FMP can possibly survive, become a family vacation BENEFIT ("Honey, let's let FMP babysit tonight and we'll do our own thing") and possibly over the long haul, with large ride reinvestments, they can build a reputation as a destination spot all it's own, if that's their true goal.

 

The fact that they got the place for a song (pun), evening hours only means less operating costs. Throw in some built-in attendance/ticket sales, and they can possibly turn a profit and expand quickly. The only way I can imagine HRP could've survived was if South Carolina passed a casino gambling law and they built a huge on-site hotel and casino. Even then, the theme park wasn't guaranteed to be successful.

 

Why doesn't anybody see this? Any amount of research into the average Myrtle Beach vacationer should have been able to see this. I guess the original planners had dilusional visions of granduer, or something.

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^My (albeit very limited) understanding of Hard Rock Park is that the place failed as an outlet mall, thus leaving the owners of the attractions also on the property scrambling to survive. Their solution was to bilk investors out of $400 million to build Hard Rock Park. After seeing how they operated the park, I don't really believe the original planners ever intended to do anything other than cash out and run. So crucial information like the place being a "night time town" that even a first time visitor to the area like myself noticed was never really important to them.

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IMO they lost a lot with losing the Hard Rock name. They need a "thing" of its own that makes people want to go there. If they had some good concerts and could get them broadcast on VH1 or something every once in awhile, if you think about it "Live from Hard Rock Park, the Stones!" with the Led Zepplin coaster whizzing in the background people would want to go there. It seems to me they just made a theme park and slapped the Hard Rock name on it and didnt give it any special trait or charector that got its name out there, they shouldve focused more on special events/entertainment. The park needs more personality and publicity. And I agree they definitley need shuttles and overall better cooperation with hotels.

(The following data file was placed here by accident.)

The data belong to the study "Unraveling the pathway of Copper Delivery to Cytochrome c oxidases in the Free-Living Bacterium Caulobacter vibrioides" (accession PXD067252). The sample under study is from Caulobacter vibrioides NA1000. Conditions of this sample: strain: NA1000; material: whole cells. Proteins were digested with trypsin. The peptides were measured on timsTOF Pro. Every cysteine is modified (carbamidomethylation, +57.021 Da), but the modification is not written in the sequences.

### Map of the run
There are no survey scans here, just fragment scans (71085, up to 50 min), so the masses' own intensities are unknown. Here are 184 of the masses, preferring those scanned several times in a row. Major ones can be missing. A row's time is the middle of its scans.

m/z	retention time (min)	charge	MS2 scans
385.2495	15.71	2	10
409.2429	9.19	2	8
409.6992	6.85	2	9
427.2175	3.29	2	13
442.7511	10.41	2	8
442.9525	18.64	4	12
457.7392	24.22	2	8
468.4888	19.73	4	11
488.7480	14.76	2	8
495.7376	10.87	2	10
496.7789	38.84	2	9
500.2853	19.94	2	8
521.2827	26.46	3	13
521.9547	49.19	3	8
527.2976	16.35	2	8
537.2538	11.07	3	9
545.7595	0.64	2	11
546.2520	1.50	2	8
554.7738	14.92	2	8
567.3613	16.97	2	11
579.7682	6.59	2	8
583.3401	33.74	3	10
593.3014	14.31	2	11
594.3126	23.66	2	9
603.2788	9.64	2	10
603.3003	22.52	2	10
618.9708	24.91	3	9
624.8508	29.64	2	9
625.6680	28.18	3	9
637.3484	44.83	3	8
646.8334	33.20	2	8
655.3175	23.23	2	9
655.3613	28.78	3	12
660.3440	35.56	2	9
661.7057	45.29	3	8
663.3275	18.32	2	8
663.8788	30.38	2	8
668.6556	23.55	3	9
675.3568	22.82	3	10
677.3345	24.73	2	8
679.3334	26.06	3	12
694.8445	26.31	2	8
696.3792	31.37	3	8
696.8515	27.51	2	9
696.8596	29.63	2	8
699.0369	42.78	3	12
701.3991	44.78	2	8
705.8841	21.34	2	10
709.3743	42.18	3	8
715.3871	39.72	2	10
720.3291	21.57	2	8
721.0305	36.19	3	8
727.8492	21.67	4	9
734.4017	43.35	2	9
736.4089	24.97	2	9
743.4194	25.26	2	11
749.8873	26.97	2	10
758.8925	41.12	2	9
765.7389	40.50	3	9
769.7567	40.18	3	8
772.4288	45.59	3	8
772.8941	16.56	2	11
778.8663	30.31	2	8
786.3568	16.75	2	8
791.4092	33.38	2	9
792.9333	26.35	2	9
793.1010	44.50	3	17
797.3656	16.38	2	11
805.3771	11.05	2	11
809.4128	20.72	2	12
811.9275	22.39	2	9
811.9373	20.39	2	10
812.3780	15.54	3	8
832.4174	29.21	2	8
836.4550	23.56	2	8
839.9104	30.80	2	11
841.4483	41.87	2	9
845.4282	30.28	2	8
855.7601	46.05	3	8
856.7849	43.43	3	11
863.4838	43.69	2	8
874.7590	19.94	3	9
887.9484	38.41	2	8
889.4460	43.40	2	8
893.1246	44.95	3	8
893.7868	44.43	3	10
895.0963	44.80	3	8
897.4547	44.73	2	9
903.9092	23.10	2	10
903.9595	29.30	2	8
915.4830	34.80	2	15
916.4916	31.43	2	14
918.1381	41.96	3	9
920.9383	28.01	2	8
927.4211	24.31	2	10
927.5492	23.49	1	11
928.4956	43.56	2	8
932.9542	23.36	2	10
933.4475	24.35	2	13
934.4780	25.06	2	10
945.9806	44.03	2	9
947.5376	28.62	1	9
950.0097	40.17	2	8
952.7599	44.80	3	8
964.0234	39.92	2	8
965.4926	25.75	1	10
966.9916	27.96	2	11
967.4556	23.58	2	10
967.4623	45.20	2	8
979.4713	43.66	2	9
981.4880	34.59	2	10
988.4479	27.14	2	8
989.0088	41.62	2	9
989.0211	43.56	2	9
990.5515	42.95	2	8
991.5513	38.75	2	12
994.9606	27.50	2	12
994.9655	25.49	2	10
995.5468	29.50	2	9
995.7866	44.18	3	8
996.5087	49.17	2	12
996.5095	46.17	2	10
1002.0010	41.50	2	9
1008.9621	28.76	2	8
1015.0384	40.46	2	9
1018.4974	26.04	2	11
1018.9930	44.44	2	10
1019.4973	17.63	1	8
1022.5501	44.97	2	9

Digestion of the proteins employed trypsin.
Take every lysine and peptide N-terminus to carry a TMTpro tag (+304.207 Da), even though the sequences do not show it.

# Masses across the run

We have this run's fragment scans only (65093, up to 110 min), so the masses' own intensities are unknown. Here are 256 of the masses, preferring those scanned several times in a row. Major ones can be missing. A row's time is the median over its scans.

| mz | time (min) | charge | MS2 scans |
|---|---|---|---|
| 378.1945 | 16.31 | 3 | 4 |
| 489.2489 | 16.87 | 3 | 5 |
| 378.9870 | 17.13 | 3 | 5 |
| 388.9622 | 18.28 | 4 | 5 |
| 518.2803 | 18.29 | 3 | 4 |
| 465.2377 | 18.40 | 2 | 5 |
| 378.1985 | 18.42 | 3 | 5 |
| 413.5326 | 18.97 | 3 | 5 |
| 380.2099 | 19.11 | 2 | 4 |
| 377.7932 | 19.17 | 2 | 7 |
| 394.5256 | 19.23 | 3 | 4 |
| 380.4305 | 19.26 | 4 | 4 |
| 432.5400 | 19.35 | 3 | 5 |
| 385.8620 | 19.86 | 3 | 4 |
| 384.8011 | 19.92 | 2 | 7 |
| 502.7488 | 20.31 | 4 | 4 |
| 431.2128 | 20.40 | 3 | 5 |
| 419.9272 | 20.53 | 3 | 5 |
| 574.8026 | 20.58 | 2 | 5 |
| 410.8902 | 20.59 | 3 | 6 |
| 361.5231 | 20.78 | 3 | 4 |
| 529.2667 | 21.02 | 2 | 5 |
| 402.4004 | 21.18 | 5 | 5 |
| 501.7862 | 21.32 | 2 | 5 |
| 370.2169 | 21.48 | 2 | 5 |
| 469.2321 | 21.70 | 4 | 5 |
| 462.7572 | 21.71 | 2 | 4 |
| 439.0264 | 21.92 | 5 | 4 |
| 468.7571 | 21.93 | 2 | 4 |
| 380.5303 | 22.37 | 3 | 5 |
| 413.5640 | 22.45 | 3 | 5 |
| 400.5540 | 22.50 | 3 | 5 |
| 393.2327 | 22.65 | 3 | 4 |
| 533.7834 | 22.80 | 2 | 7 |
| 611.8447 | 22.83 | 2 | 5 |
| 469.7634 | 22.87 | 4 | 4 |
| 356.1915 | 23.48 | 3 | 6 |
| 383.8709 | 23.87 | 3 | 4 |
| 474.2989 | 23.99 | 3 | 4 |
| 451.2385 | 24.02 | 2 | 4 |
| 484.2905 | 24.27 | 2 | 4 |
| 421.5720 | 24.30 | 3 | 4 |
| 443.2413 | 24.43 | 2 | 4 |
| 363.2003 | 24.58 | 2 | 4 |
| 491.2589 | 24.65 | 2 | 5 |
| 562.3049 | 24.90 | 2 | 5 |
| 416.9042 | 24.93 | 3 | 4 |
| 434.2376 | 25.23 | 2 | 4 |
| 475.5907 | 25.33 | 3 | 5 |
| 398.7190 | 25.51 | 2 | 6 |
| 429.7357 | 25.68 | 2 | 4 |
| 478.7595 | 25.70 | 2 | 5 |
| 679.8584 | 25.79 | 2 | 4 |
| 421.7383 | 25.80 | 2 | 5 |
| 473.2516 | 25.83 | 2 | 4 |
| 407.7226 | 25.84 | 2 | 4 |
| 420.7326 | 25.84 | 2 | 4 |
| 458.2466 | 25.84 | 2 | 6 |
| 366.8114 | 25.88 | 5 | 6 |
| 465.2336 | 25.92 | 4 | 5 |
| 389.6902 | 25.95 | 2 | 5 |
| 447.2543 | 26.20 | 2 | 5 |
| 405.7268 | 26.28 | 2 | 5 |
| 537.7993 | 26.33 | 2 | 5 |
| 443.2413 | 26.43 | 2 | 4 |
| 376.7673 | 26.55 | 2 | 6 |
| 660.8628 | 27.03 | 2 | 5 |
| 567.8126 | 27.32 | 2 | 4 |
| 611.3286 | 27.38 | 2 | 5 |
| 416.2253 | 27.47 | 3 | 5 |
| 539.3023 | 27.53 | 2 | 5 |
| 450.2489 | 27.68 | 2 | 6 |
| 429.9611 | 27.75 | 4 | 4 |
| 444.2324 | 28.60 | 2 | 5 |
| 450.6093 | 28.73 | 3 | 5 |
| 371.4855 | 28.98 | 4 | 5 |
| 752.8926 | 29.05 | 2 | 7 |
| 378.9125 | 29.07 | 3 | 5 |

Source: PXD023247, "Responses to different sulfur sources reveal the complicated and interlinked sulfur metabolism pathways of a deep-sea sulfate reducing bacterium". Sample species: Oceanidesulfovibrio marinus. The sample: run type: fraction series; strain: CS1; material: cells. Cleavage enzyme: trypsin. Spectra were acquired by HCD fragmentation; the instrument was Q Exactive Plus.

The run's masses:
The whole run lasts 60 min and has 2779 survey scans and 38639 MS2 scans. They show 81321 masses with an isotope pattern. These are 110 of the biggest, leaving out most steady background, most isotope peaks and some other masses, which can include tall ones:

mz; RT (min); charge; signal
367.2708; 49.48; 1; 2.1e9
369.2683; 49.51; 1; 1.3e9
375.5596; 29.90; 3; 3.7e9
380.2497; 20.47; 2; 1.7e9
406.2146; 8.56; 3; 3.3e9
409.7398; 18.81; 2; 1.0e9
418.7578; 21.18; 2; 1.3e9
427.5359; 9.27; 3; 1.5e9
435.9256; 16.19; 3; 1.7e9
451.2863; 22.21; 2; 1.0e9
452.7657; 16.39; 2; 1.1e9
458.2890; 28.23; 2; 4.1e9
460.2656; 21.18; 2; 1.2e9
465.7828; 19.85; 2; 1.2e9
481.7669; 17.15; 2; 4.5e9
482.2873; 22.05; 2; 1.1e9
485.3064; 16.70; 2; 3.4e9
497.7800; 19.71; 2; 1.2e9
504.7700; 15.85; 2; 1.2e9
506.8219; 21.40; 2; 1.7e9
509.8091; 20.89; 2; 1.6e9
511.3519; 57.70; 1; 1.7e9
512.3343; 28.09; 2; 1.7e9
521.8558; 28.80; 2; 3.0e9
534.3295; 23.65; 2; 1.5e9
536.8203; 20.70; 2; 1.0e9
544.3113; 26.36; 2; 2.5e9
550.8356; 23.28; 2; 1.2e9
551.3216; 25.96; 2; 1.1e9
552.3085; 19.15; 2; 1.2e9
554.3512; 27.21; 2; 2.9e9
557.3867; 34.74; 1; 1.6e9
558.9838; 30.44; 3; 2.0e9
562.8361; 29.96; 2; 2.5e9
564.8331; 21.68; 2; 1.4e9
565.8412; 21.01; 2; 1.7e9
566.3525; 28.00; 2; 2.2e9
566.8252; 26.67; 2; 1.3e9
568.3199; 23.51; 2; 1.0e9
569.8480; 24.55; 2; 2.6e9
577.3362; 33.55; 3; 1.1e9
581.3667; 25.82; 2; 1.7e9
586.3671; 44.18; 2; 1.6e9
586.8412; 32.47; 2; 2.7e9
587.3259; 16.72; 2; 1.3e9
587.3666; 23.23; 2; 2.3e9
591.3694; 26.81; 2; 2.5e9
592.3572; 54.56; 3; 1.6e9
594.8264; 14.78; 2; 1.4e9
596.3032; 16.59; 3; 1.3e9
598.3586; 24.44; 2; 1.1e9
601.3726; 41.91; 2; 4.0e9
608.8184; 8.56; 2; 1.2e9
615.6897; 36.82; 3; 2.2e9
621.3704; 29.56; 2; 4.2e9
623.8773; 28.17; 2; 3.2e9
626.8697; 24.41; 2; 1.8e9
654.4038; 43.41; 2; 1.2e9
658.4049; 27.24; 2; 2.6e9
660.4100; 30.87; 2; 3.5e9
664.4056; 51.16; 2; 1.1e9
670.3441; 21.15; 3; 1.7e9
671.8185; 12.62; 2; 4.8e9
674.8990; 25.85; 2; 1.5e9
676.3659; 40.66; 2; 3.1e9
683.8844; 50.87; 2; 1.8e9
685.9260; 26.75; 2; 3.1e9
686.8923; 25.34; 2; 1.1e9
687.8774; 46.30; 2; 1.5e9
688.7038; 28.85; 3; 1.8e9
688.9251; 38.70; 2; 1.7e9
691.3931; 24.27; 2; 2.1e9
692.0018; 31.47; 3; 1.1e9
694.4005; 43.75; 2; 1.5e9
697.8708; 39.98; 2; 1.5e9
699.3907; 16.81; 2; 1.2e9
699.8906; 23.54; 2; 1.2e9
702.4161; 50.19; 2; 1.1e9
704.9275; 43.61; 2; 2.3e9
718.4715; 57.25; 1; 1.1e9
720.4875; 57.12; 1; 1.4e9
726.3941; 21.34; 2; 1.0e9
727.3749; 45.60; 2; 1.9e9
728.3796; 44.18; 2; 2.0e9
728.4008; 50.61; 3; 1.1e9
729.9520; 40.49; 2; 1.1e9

I think they totally missed the boat with the name, who the hell wants to go to "Freestyle Music Park?" To me when people see that brochure in the hotel it went from being "Hard Rock has a theme park? That sounds cool!" to being another "Meh another tourist trap that looks overpriced/waste of time."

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Why doesn't anybody see this? Any amount of research into the average Myrtle Beach vacationer should have been able to see this. I guess the original planners had dilusional visions of granduer, or something.

 

Hopefully the new owners have learned from the mistakes of the past and will make this park work. I think we will start to see how well they "get it" this week as they unveil what they have accomplished so far.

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My question is for anyone who has been to the park during the day. Having been to Myrtle many times, I just can't see anyone visiting this place during daylight hours. Do they get ANY all-day visitors?

 

Why not place the park in a true position to succeed and open it from say ... 5pm to 12am. Charge a sensible evening rate (say $25 Adult) and offer general admission for those non-rides. Limited hours could keep down costs while the cheaper rate helps pack the place. I know we as enthusiasts don't like crowded parks but it helps build visitor confidence in the park.